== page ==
Valley Bounty: Zucchini

Like all squash, zucchini has its ancestral roots in the Americas, likely beginning in Central America and southern Mexico and slowly spreading north and south. Among the many things colonists brought back with them to Europe was Cucurbita pepo, from which several squash cultivars are derived—like acorn squash, yellow summer squash, pumpkins, and, of course, zucchini (hence the name, which in Italian translates to something like “little pumpkins”). The zucchini we are familiar with today was developed by Italian farmers near Milan in the 19th century, and eventually returned to America with Italian immigrants in the early 20th century. This history of the zucchini offers an interesting microcosm of some of the trans-Atlantic forces and tensions that have shaped much of the American diet.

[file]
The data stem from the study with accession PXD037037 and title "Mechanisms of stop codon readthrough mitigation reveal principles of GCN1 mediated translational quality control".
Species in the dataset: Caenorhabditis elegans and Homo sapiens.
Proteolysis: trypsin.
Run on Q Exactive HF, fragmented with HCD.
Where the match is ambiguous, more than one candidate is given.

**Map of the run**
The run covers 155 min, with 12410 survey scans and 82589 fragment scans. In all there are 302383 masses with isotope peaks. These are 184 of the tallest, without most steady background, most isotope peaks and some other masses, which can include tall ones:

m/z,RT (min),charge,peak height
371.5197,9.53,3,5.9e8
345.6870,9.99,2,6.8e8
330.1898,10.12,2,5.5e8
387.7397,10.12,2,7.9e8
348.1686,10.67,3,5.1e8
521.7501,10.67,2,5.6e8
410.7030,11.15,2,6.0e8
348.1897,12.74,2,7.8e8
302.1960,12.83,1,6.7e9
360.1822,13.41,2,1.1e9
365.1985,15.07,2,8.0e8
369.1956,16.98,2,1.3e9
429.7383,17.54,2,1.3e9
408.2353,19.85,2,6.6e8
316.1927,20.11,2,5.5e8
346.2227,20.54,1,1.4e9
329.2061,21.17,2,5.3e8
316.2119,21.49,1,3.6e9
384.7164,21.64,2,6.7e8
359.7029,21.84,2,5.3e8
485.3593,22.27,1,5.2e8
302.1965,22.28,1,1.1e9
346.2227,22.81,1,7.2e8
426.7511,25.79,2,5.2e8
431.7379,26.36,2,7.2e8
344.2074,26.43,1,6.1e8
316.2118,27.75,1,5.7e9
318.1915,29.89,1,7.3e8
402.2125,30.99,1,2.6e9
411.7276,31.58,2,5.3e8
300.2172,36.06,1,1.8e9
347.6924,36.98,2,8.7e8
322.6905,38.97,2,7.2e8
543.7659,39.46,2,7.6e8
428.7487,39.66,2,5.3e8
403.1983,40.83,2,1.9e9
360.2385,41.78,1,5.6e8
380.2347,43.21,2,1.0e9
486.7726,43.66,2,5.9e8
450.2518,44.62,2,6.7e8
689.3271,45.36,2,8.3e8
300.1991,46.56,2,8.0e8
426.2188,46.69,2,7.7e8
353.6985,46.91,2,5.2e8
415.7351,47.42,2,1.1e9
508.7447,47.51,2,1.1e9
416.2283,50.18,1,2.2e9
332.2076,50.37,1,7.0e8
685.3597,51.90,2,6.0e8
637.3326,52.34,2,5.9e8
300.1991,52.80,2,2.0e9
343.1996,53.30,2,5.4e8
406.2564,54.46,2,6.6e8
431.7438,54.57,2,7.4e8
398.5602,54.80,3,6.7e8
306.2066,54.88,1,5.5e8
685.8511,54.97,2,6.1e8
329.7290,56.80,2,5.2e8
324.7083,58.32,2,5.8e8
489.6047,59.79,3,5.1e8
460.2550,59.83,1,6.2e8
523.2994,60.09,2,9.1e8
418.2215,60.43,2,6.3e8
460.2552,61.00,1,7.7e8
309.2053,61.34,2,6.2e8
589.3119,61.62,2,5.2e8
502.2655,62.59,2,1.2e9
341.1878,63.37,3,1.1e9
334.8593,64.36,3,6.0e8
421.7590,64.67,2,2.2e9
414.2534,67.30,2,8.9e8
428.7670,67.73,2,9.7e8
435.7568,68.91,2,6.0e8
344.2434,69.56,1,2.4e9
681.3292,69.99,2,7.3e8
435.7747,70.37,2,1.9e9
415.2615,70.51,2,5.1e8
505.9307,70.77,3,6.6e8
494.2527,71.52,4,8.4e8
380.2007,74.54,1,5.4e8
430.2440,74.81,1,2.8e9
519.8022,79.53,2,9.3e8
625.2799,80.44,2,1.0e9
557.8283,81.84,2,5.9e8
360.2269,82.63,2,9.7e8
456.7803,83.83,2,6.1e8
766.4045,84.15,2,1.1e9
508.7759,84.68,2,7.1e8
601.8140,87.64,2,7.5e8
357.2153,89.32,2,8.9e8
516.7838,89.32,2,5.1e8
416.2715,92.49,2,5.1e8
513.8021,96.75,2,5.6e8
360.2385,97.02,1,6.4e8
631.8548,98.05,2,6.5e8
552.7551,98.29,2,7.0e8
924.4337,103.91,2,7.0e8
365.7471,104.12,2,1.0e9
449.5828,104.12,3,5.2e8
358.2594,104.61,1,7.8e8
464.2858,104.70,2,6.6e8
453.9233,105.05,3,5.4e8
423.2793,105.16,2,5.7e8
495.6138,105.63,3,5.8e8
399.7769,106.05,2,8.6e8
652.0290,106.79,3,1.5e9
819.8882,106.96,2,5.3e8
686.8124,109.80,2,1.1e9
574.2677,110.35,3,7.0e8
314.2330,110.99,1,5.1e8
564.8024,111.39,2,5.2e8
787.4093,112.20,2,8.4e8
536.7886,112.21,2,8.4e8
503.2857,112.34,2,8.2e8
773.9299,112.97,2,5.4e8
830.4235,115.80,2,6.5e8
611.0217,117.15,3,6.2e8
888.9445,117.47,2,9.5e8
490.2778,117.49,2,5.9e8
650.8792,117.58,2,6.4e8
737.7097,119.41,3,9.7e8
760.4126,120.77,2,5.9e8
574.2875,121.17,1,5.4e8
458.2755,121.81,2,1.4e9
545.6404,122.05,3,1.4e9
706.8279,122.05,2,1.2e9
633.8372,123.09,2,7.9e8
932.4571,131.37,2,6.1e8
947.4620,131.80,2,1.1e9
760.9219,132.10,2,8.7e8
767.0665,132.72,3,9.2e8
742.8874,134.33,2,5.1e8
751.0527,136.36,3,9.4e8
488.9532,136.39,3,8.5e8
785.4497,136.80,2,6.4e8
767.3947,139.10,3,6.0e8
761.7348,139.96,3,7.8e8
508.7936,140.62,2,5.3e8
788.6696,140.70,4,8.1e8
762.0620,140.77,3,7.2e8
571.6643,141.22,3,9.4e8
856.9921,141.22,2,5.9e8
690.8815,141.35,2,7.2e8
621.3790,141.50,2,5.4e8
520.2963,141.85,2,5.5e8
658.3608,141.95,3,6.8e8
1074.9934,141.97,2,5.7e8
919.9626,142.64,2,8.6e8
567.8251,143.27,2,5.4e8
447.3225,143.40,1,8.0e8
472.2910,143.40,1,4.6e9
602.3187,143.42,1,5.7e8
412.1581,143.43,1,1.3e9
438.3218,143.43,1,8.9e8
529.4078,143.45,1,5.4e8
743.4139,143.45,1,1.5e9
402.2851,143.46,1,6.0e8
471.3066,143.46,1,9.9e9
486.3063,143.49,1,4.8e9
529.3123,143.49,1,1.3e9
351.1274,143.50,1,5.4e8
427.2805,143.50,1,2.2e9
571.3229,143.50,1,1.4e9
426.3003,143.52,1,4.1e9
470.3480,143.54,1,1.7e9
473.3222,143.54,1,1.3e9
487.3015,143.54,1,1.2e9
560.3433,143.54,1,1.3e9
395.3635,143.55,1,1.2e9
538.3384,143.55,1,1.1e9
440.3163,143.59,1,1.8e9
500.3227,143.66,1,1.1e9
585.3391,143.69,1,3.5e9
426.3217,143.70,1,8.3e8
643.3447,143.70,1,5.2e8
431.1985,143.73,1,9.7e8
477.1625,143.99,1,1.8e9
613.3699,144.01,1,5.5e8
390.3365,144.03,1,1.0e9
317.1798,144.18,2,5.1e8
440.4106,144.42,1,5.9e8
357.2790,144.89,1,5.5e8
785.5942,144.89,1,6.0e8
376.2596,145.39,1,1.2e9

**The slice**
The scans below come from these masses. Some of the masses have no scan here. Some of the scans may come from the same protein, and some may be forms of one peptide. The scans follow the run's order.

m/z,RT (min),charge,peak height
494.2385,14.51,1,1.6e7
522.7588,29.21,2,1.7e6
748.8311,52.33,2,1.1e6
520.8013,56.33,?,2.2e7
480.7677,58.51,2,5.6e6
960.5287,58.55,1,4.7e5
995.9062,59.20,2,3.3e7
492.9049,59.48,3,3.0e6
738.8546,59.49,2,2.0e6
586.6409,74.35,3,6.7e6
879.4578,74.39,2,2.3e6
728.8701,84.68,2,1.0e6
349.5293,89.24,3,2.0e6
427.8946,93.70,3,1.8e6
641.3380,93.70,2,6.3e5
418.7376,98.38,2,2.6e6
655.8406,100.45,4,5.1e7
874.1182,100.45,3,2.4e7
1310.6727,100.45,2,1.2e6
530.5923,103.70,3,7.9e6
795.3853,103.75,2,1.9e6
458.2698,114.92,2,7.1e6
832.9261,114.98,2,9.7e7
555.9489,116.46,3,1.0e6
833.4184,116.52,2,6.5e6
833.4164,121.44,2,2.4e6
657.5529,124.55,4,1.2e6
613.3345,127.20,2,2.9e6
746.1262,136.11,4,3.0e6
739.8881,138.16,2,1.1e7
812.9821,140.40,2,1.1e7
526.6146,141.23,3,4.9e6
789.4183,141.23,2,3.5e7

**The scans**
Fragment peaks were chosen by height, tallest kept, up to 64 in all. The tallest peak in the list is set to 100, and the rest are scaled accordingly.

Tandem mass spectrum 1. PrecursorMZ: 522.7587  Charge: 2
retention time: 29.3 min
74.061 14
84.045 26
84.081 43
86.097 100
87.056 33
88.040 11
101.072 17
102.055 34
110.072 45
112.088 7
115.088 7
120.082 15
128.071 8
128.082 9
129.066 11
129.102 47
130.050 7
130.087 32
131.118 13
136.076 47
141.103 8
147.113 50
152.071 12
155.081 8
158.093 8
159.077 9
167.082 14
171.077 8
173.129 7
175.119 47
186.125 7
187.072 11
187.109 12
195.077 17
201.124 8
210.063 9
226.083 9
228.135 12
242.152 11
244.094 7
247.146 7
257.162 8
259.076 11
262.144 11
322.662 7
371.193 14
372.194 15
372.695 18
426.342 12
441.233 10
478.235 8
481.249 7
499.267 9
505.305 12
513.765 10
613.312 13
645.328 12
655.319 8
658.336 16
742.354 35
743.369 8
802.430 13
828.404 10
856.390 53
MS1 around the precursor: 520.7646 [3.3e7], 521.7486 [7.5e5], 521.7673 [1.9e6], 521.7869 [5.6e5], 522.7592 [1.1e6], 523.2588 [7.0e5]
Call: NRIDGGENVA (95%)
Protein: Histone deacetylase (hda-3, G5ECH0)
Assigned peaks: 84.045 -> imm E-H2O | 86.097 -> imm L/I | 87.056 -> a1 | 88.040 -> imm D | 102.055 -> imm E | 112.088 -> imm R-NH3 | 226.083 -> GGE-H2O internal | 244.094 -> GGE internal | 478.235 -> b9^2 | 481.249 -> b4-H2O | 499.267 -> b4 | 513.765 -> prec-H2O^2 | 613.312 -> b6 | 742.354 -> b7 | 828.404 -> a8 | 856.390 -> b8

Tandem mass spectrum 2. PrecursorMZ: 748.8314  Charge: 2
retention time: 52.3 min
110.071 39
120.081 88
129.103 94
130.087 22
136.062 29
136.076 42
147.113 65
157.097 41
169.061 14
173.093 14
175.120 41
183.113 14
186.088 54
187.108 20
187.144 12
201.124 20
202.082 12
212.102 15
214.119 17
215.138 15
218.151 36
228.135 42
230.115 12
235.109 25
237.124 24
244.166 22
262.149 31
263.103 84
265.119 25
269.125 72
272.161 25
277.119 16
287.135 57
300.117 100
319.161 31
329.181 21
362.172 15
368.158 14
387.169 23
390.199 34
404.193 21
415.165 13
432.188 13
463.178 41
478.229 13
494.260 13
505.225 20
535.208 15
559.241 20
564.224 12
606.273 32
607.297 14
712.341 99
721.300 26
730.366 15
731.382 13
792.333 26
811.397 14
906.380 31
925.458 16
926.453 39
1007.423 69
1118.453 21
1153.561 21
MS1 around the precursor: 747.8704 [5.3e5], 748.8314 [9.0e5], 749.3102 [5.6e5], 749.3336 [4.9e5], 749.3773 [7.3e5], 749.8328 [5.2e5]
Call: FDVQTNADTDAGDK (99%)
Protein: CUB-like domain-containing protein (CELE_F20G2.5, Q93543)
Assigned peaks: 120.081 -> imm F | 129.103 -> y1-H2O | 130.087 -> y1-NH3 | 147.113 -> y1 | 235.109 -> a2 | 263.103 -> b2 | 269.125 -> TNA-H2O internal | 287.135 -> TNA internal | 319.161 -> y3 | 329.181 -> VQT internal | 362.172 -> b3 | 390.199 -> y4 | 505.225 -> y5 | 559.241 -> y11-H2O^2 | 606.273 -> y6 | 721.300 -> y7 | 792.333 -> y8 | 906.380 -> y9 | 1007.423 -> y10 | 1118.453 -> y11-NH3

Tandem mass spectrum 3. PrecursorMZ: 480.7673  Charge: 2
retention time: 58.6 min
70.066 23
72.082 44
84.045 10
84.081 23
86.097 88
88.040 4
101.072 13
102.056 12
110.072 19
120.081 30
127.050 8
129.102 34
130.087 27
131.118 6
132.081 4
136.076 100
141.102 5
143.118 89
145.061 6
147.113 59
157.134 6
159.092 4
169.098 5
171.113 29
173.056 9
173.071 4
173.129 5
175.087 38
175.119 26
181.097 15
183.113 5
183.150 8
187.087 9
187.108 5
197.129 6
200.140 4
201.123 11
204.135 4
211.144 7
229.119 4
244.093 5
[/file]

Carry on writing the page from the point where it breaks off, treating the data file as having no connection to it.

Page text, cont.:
If you find yourself inundated with zucchini this summer, as many home gardeners and CSA members do, try whipping up some zucchini fritters. Shred your zucchini with a cheese grater, then sprinkle with salt and let sit in a colander in the sink for 10-15 minutes (this will pull out some of the moisture). Then toss it together with flour, grated parmesan (about a ¼ cup each for 1-1½lbs zucchini), and an egg. Form the mixture into patties, and fry in olive oil. Try them with hummus or for breakfast with fried eggs.

Valley Bounty is written by Brian Snell of CISA (Community Involved in Sustaining Agriculture)